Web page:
Simply put, The Popish Midwife is one of the best historical novels that I’ve read. It’s highly immersive, offering readers a look at an important period of England history, serving as a great reminder of the dark times in the past, where injustice is an arduous beast to contain even until today.




Review Rating:
5 stars! 
Reviewed By Gisela Dixon for Readers’ Favorite

The Popish Midwife by Annelisa Christensen is an exciting historical fiction novel on the life and trials of Elizabeth Cellier, also widely known as the Popish Midwife. The story is based on true events and is told in the first person voice of Elizabeth Cellier herself. Elizabeth was a midwife who lived in seventeenth-century England. As the feud between the Catholic and the Protestant population of England at that time escalated, many innocent people found themselves in prison as a result of this religious intolerance and persecution. Elizabeth was married to a Frenchman and often visited these prisoners in jail. As a result, charges were leveled against her for treason and she was accused of being involved in the infamous “Meal-Tub Plot.” Although eventually acquitted of all charges, hers was a thrilling, heroic, and sometimes dangerous life.

The Popish Midwife is a very engaging story and kept me reading to the end in one go. The life of Elizabeth Cellier has been brought alive through these pages and I could actually feel myself being present in seventeenth-century England. The plight of women in general, as second class citizens with fewer rights, has been well portrayed. The dangers and high mortality rate of women during childbirth is something that is easily forgotten, but this book reminds us of that as Elizabeth is a midwife. Indeed, reading this book is like taking a walk into history. This was a fascinating and inspiring read for me into a bygone era and one that I would definitely recommend.



Review Rating:
5 stars! 
Reviewed By Sefina Hawke for Readers’ Favorite

The Popish Midwife: A Tale of High Treason, Prejudice, and Betrayal by Annelisa Christensen is a historical fiction novel that will appeal most to an audience made up of a mix of young adults and adults who enjoy historical fiction, specifically focused on seventeenth century London. The Popish Midwife follows midwife Elizabeth Cellier as she fights prejudice in order to get justice for the prisoners of Newgate Prison. Elizabeth Cellier has only her wits, her sense of right, and Captain Willoughby to help her on her path for justice.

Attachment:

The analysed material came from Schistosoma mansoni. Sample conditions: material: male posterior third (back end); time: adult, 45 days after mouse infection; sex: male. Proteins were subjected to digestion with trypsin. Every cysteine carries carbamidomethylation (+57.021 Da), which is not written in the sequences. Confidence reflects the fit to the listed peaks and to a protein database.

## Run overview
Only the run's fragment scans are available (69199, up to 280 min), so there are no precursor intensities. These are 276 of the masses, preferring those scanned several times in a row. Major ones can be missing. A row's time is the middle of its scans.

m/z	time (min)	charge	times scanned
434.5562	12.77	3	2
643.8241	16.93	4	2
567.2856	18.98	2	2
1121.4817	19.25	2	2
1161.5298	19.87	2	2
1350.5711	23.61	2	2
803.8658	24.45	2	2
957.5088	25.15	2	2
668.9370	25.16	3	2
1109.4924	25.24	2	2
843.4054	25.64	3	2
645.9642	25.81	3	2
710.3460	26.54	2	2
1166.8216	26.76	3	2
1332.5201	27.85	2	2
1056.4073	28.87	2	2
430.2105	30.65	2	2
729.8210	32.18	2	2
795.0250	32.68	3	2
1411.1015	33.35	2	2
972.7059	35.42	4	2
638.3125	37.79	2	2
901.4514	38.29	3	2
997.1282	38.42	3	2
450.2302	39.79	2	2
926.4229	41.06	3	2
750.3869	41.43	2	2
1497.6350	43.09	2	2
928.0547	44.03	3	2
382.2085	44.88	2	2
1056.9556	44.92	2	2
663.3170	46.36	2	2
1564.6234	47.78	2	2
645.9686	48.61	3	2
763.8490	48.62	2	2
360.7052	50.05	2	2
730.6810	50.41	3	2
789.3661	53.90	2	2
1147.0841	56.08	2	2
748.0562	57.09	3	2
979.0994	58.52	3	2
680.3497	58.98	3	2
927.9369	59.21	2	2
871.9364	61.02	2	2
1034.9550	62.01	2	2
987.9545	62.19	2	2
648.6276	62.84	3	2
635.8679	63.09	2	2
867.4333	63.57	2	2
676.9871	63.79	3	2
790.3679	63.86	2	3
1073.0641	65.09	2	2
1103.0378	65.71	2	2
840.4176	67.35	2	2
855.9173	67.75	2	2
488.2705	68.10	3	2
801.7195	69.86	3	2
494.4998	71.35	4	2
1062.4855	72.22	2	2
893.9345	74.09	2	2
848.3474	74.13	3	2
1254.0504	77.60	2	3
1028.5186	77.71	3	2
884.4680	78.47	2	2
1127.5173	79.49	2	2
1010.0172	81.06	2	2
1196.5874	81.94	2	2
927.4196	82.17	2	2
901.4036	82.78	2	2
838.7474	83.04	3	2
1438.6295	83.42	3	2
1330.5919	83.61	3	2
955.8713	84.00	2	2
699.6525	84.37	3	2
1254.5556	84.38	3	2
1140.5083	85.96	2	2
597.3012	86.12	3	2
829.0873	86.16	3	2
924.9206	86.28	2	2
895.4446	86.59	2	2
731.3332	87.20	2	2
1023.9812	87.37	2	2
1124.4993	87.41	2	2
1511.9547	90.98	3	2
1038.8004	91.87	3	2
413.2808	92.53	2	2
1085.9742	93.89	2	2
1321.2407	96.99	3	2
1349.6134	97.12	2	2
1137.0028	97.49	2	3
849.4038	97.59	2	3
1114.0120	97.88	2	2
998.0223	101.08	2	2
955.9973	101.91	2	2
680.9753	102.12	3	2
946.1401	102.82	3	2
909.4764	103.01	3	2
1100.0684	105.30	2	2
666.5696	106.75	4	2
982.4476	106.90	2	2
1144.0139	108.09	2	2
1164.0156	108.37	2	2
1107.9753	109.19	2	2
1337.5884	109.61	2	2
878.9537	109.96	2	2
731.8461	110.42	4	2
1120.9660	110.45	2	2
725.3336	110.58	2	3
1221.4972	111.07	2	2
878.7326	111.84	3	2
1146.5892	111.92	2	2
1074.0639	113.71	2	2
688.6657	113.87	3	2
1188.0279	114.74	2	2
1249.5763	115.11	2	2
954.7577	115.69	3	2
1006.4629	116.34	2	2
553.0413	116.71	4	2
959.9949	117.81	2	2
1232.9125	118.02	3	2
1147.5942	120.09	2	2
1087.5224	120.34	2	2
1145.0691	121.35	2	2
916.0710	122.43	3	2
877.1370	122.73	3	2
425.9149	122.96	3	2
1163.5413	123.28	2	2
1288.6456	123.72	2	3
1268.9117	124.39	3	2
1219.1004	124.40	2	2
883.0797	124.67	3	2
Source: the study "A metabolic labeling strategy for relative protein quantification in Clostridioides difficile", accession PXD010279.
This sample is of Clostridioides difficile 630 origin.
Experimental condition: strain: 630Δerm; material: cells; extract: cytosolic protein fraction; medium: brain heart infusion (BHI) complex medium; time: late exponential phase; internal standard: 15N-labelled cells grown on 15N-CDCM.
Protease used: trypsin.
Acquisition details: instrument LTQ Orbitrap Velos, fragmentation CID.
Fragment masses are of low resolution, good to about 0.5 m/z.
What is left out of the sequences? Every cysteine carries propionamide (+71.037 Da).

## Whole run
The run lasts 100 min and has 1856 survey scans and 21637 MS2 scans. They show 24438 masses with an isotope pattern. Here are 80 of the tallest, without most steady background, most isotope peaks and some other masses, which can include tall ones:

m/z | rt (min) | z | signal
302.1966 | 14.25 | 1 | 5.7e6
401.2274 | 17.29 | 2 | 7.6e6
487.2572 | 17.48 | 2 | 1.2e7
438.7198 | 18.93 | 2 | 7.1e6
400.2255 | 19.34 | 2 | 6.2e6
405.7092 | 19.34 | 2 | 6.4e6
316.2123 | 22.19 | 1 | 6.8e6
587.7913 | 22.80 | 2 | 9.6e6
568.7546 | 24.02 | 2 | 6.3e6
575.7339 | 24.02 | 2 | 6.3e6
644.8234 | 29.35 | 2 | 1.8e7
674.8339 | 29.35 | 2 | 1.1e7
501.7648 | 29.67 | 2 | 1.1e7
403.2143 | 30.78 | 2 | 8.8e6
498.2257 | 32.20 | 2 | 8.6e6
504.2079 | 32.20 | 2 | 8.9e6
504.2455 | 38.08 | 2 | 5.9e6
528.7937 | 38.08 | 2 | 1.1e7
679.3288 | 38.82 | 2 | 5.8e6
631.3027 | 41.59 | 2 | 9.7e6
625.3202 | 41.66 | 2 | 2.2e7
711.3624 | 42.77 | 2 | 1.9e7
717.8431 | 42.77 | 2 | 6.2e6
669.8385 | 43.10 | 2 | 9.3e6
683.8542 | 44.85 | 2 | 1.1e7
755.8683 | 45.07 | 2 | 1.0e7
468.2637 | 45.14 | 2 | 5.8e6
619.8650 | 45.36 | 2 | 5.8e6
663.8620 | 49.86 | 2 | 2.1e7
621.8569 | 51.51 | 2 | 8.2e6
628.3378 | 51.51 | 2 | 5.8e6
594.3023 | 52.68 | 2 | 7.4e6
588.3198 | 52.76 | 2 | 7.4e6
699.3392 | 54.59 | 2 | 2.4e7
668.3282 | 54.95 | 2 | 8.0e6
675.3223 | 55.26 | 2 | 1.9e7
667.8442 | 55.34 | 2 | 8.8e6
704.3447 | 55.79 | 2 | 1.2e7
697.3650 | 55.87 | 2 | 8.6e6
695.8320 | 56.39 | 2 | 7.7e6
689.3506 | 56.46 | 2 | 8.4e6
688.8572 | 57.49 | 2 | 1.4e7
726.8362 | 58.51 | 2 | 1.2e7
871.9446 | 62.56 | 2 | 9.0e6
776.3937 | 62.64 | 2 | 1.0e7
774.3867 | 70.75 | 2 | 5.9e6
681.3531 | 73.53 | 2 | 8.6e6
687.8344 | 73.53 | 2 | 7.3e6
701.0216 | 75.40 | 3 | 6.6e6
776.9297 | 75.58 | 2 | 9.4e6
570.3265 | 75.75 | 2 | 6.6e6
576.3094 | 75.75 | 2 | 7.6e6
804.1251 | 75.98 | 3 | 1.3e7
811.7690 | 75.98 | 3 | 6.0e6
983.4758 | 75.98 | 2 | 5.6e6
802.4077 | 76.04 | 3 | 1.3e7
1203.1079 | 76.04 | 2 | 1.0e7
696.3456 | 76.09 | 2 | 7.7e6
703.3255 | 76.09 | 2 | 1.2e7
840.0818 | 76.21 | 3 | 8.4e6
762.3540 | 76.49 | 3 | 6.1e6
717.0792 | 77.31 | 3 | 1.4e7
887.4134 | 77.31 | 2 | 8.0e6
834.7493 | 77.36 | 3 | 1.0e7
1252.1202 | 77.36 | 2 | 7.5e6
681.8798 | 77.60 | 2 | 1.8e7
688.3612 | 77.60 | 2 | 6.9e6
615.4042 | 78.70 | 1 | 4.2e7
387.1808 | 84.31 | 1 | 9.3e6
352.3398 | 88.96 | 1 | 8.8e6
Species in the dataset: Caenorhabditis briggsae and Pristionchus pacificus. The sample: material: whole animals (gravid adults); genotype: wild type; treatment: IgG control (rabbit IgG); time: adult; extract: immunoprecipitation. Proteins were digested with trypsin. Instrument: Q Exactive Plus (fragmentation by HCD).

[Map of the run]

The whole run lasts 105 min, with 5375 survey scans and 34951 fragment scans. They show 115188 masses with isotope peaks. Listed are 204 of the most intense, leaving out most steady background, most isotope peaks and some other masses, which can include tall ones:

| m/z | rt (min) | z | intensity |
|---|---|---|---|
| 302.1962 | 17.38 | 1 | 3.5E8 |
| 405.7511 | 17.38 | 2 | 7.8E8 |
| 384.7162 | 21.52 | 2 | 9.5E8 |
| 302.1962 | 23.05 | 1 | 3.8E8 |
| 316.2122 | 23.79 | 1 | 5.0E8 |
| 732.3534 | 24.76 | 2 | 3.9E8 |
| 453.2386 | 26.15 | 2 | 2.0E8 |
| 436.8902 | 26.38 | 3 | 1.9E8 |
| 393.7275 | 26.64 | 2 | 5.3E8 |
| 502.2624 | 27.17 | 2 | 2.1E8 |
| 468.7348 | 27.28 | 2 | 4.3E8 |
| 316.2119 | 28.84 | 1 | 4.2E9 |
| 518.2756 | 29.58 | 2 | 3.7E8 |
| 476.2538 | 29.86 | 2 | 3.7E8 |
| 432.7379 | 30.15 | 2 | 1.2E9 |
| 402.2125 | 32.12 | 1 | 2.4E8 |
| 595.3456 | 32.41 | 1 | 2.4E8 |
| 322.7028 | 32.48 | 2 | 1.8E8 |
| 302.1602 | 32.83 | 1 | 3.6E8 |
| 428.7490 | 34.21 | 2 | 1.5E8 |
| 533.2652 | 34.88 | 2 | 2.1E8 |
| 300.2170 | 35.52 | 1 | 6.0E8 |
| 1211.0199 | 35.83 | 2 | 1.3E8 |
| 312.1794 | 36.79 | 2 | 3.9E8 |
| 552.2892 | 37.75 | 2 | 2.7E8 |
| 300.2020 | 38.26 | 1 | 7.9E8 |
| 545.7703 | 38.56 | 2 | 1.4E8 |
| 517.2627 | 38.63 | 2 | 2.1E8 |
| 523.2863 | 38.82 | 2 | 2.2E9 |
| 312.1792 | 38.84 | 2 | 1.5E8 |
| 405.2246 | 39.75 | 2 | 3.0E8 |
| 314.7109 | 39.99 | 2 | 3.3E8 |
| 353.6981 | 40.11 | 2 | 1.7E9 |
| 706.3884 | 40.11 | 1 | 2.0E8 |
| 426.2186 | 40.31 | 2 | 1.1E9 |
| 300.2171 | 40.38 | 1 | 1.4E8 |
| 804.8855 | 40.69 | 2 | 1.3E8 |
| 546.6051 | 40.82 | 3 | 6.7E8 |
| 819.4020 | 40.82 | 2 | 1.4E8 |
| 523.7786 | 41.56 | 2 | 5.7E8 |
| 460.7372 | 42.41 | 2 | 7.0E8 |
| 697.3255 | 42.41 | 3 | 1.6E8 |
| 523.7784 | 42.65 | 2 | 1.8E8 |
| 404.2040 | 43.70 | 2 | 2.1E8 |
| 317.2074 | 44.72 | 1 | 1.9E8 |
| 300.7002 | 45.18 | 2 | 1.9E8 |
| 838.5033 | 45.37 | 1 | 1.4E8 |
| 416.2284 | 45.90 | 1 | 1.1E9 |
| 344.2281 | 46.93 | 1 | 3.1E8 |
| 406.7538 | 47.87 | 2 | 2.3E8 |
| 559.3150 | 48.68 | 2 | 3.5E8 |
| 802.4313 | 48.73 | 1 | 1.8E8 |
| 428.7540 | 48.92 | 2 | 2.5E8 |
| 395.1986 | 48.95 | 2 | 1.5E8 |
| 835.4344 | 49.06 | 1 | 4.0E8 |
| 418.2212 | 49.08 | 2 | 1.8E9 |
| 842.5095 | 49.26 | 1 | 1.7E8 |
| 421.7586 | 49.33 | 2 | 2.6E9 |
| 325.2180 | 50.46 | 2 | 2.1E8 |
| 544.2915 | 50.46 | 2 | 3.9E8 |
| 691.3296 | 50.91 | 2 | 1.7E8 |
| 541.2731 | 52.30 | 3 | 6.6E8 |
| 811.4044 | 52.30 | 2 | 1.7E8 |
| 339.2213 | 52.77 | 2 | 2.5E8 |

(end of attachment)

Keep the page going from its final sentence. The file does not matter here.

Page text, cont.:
The Popish Midwife by Annelisa Christensen was an extremely well written novel. I have to say that I really enjoyed reading about Elizabeth Cellier; she was a strong female character who could take care of herself and went out of her way to help others. I think my favorite part of The Popish Midwife was when I got to the end and figured out that it was only book one in the Seventeenth Century Midwives series. I finished The Popish Midwife in one day, all at once, and I am excited to get my hands on the second book in the series!



Review Rating:
4 stars.
Reviewed By Trudi LoPreto for Readers’ Favorite

The Popish Midwife is a very interesting story about a real life person – Elizabeth Cellier. Lizzie lived in London, England in the late 1600s. She is a famous midwife in her village, helping many women give birth to babies they might have otherwise lost. She is also often found visiting the prisoners to bring them food and tend to their health needs. Times are hard; there is much religious havoc and unrest. Lizzie befriends Captain Willoughby, who is being held in debtors’ prison, and soon convinces him to get her information on the horrendous treatment of all of the poor, sick and beat-up prisoners. She uses this information to try to change conditions; by talking to anyone she believes can help and even writing a book which gets her into all sorts of trouble. She is soon accused of being deeper and deeper involved in the Popish Plot. Lizzie is taken from her home, her husband Pierre and her children, and placed in prison for several years because of her outspoken ways. Her trial has her guilty before it even begins and she faces stoning and possible death. 

Annelisa Christensen has told the story of Elizabeth Cellier in very direct and heartfelt detail. The Popish Midwife will take you along on the journey of a very difficult time for Christians. I found this book to be a real history lesson while still being an enjoyable story and, though at times the reading was slow, it was very never boring. I think this is a must-read for all fans of stories of historical people and events.